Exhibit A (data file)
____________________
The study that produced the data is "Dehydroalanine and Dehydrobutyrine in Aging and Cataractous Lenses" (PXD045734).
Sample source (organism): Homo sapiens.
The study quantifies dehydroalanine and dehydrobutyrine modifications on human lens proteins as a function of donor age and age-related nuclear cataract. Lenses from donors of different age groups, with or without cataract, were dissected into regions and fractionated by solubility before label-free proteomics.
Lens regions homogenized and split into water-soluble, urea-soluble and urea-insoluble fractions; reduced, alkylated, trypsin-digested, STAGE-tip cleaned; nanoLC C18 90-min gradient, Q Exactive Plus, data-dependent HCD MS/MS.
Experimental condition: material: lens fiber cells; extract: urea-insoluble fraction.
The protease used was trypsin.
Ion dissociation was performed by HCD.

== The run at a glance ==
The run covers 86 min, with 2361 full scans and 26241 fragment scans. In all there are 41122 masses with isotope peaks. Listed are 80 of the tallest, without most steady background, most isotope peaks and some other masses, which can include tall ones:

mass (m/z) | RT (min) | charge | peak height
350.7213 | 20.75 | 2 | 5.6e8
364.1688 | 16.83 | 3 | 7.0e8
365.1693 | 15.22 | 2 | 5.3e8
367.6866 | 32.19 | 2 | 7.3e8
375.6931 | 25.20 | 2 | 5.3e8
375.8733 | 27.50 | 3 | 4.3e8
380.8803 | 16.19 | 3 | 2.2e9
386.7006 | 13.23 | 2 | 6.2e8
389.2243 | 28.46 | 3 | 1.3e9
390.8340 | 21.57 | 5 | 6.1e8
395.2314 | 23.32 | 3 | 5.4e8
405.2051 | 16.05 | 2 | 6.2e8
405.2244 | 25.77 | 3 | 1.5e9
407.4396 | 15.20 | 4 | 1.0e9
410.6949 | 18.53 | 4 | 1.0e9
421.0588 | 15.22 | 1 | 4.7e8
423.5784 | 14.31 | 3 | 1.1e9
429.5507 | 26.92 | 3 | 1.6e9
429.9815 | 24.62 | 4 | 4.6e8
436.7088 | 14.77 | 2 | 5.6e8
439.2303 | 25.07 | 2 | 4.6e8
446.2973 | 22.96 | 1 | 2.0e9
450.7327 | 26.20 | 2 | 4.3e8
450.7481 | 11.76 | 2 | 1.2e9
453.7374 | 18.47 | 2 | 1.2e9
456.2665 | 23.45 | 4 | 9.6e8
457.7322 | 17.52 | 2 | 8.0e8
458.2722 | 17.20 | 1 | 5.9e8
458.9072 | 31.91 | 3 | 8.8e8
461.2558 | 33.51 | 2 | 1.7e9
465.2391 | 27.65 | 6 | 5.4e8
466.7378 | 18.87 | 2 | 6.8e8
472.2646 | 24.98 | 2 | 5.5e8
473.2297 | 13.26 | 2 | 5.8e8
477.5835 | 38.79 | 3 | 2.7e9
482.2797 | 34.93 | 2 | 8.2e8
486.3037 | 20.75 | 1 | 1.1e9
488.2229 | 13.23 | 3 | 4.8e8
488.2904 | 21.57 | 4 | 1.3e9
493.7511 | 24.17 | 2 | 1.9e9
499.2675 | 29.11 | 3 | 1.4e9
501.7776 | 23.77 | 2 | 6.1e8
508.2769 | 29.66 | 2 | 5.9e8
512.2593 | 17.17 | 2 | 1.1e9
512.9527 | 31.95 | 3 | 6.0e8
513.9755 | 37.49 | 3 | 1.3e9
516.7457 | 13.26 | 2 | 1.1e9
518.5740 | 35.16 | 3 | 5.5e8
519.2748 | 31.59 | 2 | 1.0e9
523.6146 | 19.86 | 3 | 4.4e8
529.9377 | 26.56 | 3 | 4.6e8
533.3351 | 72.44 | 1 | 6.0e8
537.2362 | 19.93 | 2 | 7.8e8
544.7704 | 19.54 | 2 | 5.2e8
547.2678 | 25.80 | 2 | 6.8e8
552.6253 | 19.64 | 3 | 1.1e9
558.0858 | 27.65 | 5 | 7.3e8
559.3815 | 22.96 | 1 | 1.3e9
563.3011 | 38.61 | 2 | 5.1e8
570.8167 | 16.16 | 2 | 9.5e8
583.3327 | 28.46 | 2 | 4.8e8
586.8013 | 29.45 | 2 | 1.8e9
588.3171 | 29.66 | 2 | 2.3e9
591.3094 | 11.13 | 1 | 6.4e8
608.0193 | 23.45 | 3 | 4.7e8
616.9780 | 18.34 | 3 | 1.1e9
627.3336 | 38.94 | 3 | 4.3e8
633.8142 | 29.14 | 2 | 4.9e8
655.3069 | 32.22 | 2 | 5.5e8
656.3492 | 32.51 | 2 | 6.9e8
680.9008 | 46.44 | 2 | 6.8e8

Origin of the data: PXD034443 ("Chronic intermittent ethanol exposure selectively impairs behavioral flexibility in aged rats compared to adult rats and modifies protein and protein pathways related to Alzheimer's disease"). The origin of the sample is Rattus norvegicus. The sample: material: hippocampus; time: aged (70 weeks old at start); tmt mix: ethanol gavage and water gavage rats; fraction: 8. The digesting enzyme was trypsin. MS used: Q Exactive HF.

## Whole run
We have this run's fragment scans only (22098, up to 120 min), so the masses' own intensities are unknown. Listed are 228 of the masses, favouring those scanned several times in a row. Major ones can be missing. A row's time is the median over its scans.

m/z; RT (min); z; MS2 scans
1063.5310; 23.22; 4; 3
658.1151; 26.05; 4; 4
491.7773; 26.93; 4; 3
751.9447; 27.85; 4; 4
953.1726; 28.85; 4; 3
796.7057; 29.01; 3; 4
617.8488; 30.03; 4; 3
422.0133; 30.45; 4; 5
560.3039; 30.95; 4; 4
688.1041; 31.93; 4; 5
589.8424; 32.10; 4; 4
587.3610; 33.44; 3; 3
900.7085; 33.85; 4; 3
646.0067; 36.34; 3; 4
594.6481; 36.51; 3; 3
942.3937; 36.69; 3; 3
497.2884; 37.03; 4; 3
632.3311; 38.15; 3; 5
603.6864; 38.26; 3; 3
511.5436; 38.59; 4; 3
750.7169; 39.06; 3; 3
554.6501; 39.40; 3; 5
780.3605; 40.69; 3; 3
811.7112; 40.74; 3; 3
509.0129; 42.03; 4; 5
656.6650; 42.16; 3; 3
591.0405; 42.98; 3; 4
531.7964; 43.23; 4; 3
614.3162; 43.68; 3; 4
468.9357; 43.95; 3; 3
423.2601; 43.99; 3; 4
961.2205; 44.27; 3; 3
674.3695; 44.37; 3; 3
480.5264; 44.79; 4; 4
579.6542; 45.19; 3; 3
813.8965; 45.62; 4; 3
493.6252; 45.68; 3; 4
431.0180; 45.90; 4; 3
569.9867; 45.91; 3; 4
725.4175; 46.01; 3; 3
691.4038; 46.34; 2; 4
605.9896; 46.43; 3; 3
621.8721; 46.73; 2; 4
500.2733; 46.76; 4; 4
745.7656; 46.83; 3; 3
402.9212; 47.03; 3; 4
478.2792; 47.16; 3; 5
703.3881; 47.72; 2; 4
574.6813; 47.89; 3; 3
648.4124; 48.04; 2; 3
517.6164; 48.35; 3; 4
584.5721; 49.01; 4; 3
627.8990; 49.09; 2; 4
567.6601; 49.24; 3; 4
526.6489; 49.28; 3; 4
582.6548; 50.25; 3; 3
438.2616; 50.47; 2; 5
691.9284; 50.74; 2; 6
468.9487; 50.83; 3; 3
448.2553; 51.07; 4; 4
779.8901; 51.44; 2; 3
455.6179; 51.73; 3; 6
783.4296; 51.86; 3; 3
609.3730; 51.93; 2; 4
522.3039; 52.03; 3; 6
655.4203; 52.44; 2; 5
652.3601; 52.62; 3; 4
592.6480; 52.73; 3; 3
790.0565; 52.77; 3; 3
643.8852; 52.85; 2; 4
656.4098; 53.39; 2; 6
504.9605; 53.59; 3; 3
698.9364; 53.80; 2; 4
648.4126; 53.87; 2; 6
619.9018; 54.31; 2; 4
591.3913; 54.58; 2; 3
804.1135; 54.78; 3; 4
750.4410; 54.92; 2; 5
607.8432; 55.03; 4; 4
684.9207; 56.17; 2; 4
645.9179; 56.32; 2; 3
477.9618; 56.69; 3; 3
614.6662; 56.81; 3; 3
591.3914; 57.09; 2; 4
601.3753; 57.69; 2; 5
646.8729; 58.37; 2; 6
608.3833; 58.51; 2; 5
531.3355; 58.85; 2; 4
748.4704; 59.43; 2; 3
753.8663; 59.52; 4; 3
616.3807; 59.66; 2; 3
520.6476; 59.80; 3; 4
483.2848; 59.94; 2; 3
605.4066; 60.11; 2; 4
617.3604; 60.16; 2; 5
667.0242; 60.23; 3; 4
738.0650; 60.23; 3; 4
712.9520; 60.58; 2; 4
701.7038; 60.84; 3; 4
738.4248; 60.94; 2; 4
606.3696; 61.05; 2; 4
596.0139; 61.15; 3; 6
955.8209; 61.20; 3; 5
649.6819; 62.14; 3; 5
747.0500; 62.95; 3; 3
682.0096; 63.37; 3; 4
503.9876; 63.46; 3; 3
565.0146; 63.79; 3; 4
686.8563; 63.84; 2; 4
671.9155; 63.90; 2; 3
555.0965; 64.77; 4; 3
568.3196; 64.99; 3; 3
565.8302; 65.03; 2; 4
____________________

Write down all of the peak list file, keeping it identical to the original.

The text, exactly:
The study that produced the data is "Dehydroalanine and Dehydrobutyrine in Aging and Cataractous Lenses" (PXD045734).
Sample source (organism): Homo sapiens.
The study quantifies dehydroalanine and dehydrobutyrine modifications on human lens proteins as a function of donor age and age-related nuclear cataract. Lenses from donors of different age groups, with or without cataract, were dissected into regions and fractionated by solubility before label-free proteomics.
Lens regions homogenized and split into water-soluble, urea-soluble and urea-insoluble fractions; reduced, alkylated, trypsin-digested, STAGE-tip cleaned; nanoLC C18 90-min gradient, Q Exactive Plus, data-dependent HCD MS/MS.
Experimental condition: material: lens fiber cells; extract: urea-insoluble fraction.
The protease used was trypsin.
Ion dissociation was performed by HCD.

== The run at a glance ==
The run covers 86 min, with 2361 full scans and 26241 fragment scans. In all there are 41122 masses with isotope peaks. Listed are 80 of the tallest, without most steady background, most isotope peaks and some other masses, which can include tall ones:

mass (m/z) | RT (min) | charge | peak height
350.7213 | 20.75 | 2 | 5.6e8
364.1688 | 16.83 | 3 | 7.0e8
365.1693 | 15.22 | 2 | 5.3e8
367.6866 | 32.19 | 2 | 7.3e8
375.6931 | 25.20 | 2 | 5.3e8
375.8733 | 27.50 | 3 | 4.3e8
380.8803 | 16.19 | 3 | 2.2e9
386.7006 | 13.23 | 2 | 6.2e8
389.2243 | 28.46 | 3 | 1.3e9
390.8340 | 21.57 | 5 | 6.1e8
395.2314 | 23.32 | 3 | 5.4e8
405.2051 | 16.05 | 2 | 6.2e8
405.2244 | 25.77 | 3 | 1.5e9
407.4396 | 15.20 | 4 | 1.0e9
410.6949 | 18.53 | 4 | 1.0e9
421.0588 | 15.22 | 1 | 4.7e8
423.5784 | 14.31 | 3 | 1.1e9
429.5507 | 26.92 | 3 | 1.6e9
429.9815 | 24.62 | 4 | 4.6e8
436.7088 | 14.77 | 2 | 5.6e8
439.2303 | 25.07 | 2 | 4.6e8
446.2973 | 22.96 | 1 | 2.0e9
450.7327 | 26.20 | 2 | 4.3e8
450.7481 | 11.76 | 2 | 1.2e9
453.7374 | 18.47 | 2 | 1.2e9
456.2665 | 23.45 | 4 | 9.6e8
457.7322 | 17.52 | 2 | 8.0e8
458.2722 | 17.20 | 1 | 5.9e8
458.9072 | 31.91 | 3 | 8.8e8
461.2558 | 33.51 | 2 | 1.7e9
465.2391 | 27.65 | 6 | 5.4e8
466.7378 | 18.87 | 2 | 6.8e8
472.2646 | 24.98 | 2 | 5.5e8
473.2297 | 13.26 | 2 | 5.8e8
477.5835 | 38.79 | 3 | 2.7e9
482.2797 | 34.93 | 2 | 8.2e8
486.3037 | 20.75 | 1 | 1.1e9
488.2229 | 13.23 | 3 | 4.8e8
488.2904 | 21.57 | 4 | 1.3e9
493.7511 | 24.17 | 2 | 1.9e9
499.2675 | 29.11 | 3 | 1.4e9
501.7776 | 23.77 | 2 | 6.1e8
508.2769 | 29.66 | 2 | 5.9e8
512.2593 | 17.17 | 2 | 1.1e9
512.9527 | 31.95 | 3 | 6.0e8
513.9755 | 37.49 | 3 | 1.3e9
516.7457 | 13.26 | 2 | 1.1e9
518.5740 | 35.16 | 3 | 5.5e8
519.2748 | 31.59 | 2 | 1.0e9
523.6146 | 19.86 | 3 | 4.4e8
529.9377 | 26.56 | 3 | 4.6e8
533.3351 | 72.44 | 1 | 6.0e8
537.2362 | 19.93 | 2 | 7.8e8
544.7704 | 19.54 | 2 | 5.2e8
547.2678 | 25.80 | 2 | 6.8e8
552.6253 | 19.64 | 3 | 1.1e9
558.0858 | 27.65 | 5 | 7.3e8
559.3815 | 22.96 | 1 | 1.3e9
563.3011 | 38.61 | 2 | 5.1e8
570.8167 | 16.16 | 2 | 9.5e8
583.3327 | 28.46 | 2 | 4.8e8
586.8013 | 29.45 | 2 | 1.8e9
588.3171 | 29.66 | 2 | 2.3e9
591.3094 | 11.13 | 1 | 6.4e8
608.0193 | 23.45 | 3 | 4.7e8
616.9780 | 18.34 | 3 | 1.1e9
627.3336 | 38.94 | 3 | 4.3e8
633.8142 | 29.14 | 2 | 4.9e8
655.3069 | 32.22 | 2 | 5.5e8
656.3492 | 32.51 | 2 | 6.9e8
680.9008 | 46.44 | 2 | 6.8e8

Origin of the data: PXD034443 ("Chronic intermittent ethanol exposure selectively impairs behavioral flexibility in aged rats compared to adult rats and modifies protein and protein pathways related to Alzheimer's disease"). The origin of the sample is Rattus norvegicus. The sample: material: hippocampus; time: aged (70 weeks old at start); tmt mix: ethanol gavage and water gavage rats; fraction: 8. The digesting enzyme was trypsin. MS used: Q Exactive HF.

## Whole run
We have this run's fragment scans only (22098, up to 120 min), so the masses' own intensities are unknown. Listed are 228 of the masses, favouring those scanned several times in a row. Major ones can be missing. A row's time is the median over its scans.

m/z; RT (min); z; MS2 scans
1063.5310; 23.22; 4; 3
658.1151; 26.05; 4; 4
491.7773; 26.93; 4; 3
751.9447; 27.85; 4; 4
953.1726; 28.85; 4; 3
796.7057; 29.01; 3; 4
617.8488; 30.03; 4; 3
422.0133; 30.45; 4; 5
560.3039; 30.95; 4; 4
688.1041; 31.93; 4; 5
589.8424; 32.10; 4; 4
587.3610; 33.44; 3; 3
900.7085; 33.85; 4; 3
646.0067; 36.34; 3; 4
594.6481; 36.51; 3; 3
942.3937; 36.69; 3; 3
497.2884; 37.03; 4; 3
632.3311; 38.15; 3; 5
603.6864; 38.26; 3; 3
511.5436; 38.59; 4; 3
750.7169; 39.06; 3; 3
554.6501; 39.40; 3; 5
780.3605; 40.69; 3; 3
811.7112; 40.74; 3; 3
509.0129; 42.03; 4; 5
656.6650; 42.16; 3; 3
591.0405; 42.98; 3; 4
531.7964; 43.23; 4; 3
614.3162; 43.68; 3; 4
468.9357; 43.95; 3; 3
423.2601; 43.99; 3; 4
961.2205; 44.27; 3; 3
674.3695; 44.37; 3; 3
480.5264; 44.79; 4; 4
579.6542; 45.19; 3; 3
813.8965; 45.62; 4; 3
493.6252; 45.68; 3; 4
431.0180; 45.90; 4; 3
569.9867; 45.91; 3; 4
725.4175; 46.01; 3; 3
691.4038; 46.34; 2; 4
605.9896; 46.43; 3; 3
621.8721; 46.73; 2; 4
500.2733; 46.76; 4; 4
745.7656; 46.83; 3; 3
402.9212; 47.03; 3; 4
478.2792; 47.16; 3; 5
703.3881; 47.72; 2; 4
574.6813; 47.89; 3; 3
648.4124; 48.04; 2; 3
517.6164; 48.35; 3; 4
584.5721; 49.01; 4; 3
627.8990; 49.09; 2; 4
567.6601; 49.24; 3; 4
526.6489; 49.28; 3; 4
582.6548; 50.25; 3; 3
438.2616; 50.47; 2; 5
691.9284; 50.74; 2; 6
468.9487; 50.83; 3; 3
448.2553; 51.07; 4; 4
779.8901; 51.44; 2; 3
455.6179; 51.73; 3; 6
783.4296; 51.86; 3; 3
609.3730; 51.93; 2; 4
522.3039; 52.03; 3; 6
655.4203; 52.44; 2; 5
652.3601; 52.62; 3; 4
592.6480; 52.73; 3; 3
790.0565; 52.77; 3; 3
643.8852; 52.85; 2; 4
656.4098; 53.39; 2; 6
504.9605; 53.59; 3; 3
698.9364; 53.80; 2; 4
648.4126; 53.87; 2; 6
619.9018; 54.31; 2; 4
591.3913; 54.58; 2; 3
804.1135; 54.78; 3; 4
750.4410; 54.92; 2; 5
607.8432; 55.03; 4; 4
684.9207; 56.17; 2; 4
645.9179; 56.32; 2; 3
477.9618; 56.69; 3; 3
614.6662; 56.81; 3; 3
591.3914; 57.09; 2; 4
601.3753; 57.69; 2; 5
646.8729; 58.37; 2; 6
608.3833; 58.51; 2; 5
531.3355; 58.85; 2; 4
748.4704; 59.43; 2; 3
753.8663; 59.52; 4; 3
616.3807; 59.66; 2; 3
520.6476; 59.80; 3; 4
483.2848; 59.94; 2; 3
605.4066; 60.11; 2; 4
617.3604; 60.16; 2; 5
667.0242; 60.23; 3; 4
738.0650; 60.23; 3; 4
712.9520; 60.58; 2; 4
701.7038; 60.84; 3; 4
738.4248; 60.94; 2; 4
606.3696; 61.05; 2; 4
596.0139; 61.15; 3; 6
955.8209; 61.20; 3; 5
649.6819; 62.14; 3; 5
747.0500; 62.95; 3; 3
682.0096; 63.37; 3; 4
503.9876; 63.46; 3; 3
565.0146; 63.79; 3; 4
686.8563; 63.84; 2; 4
671.9155; 63.90; 2; 3
555.0965; 64.77; 4; 3
568.3196; 64.99; 3; 3
565.8302; 65.03; 2; 4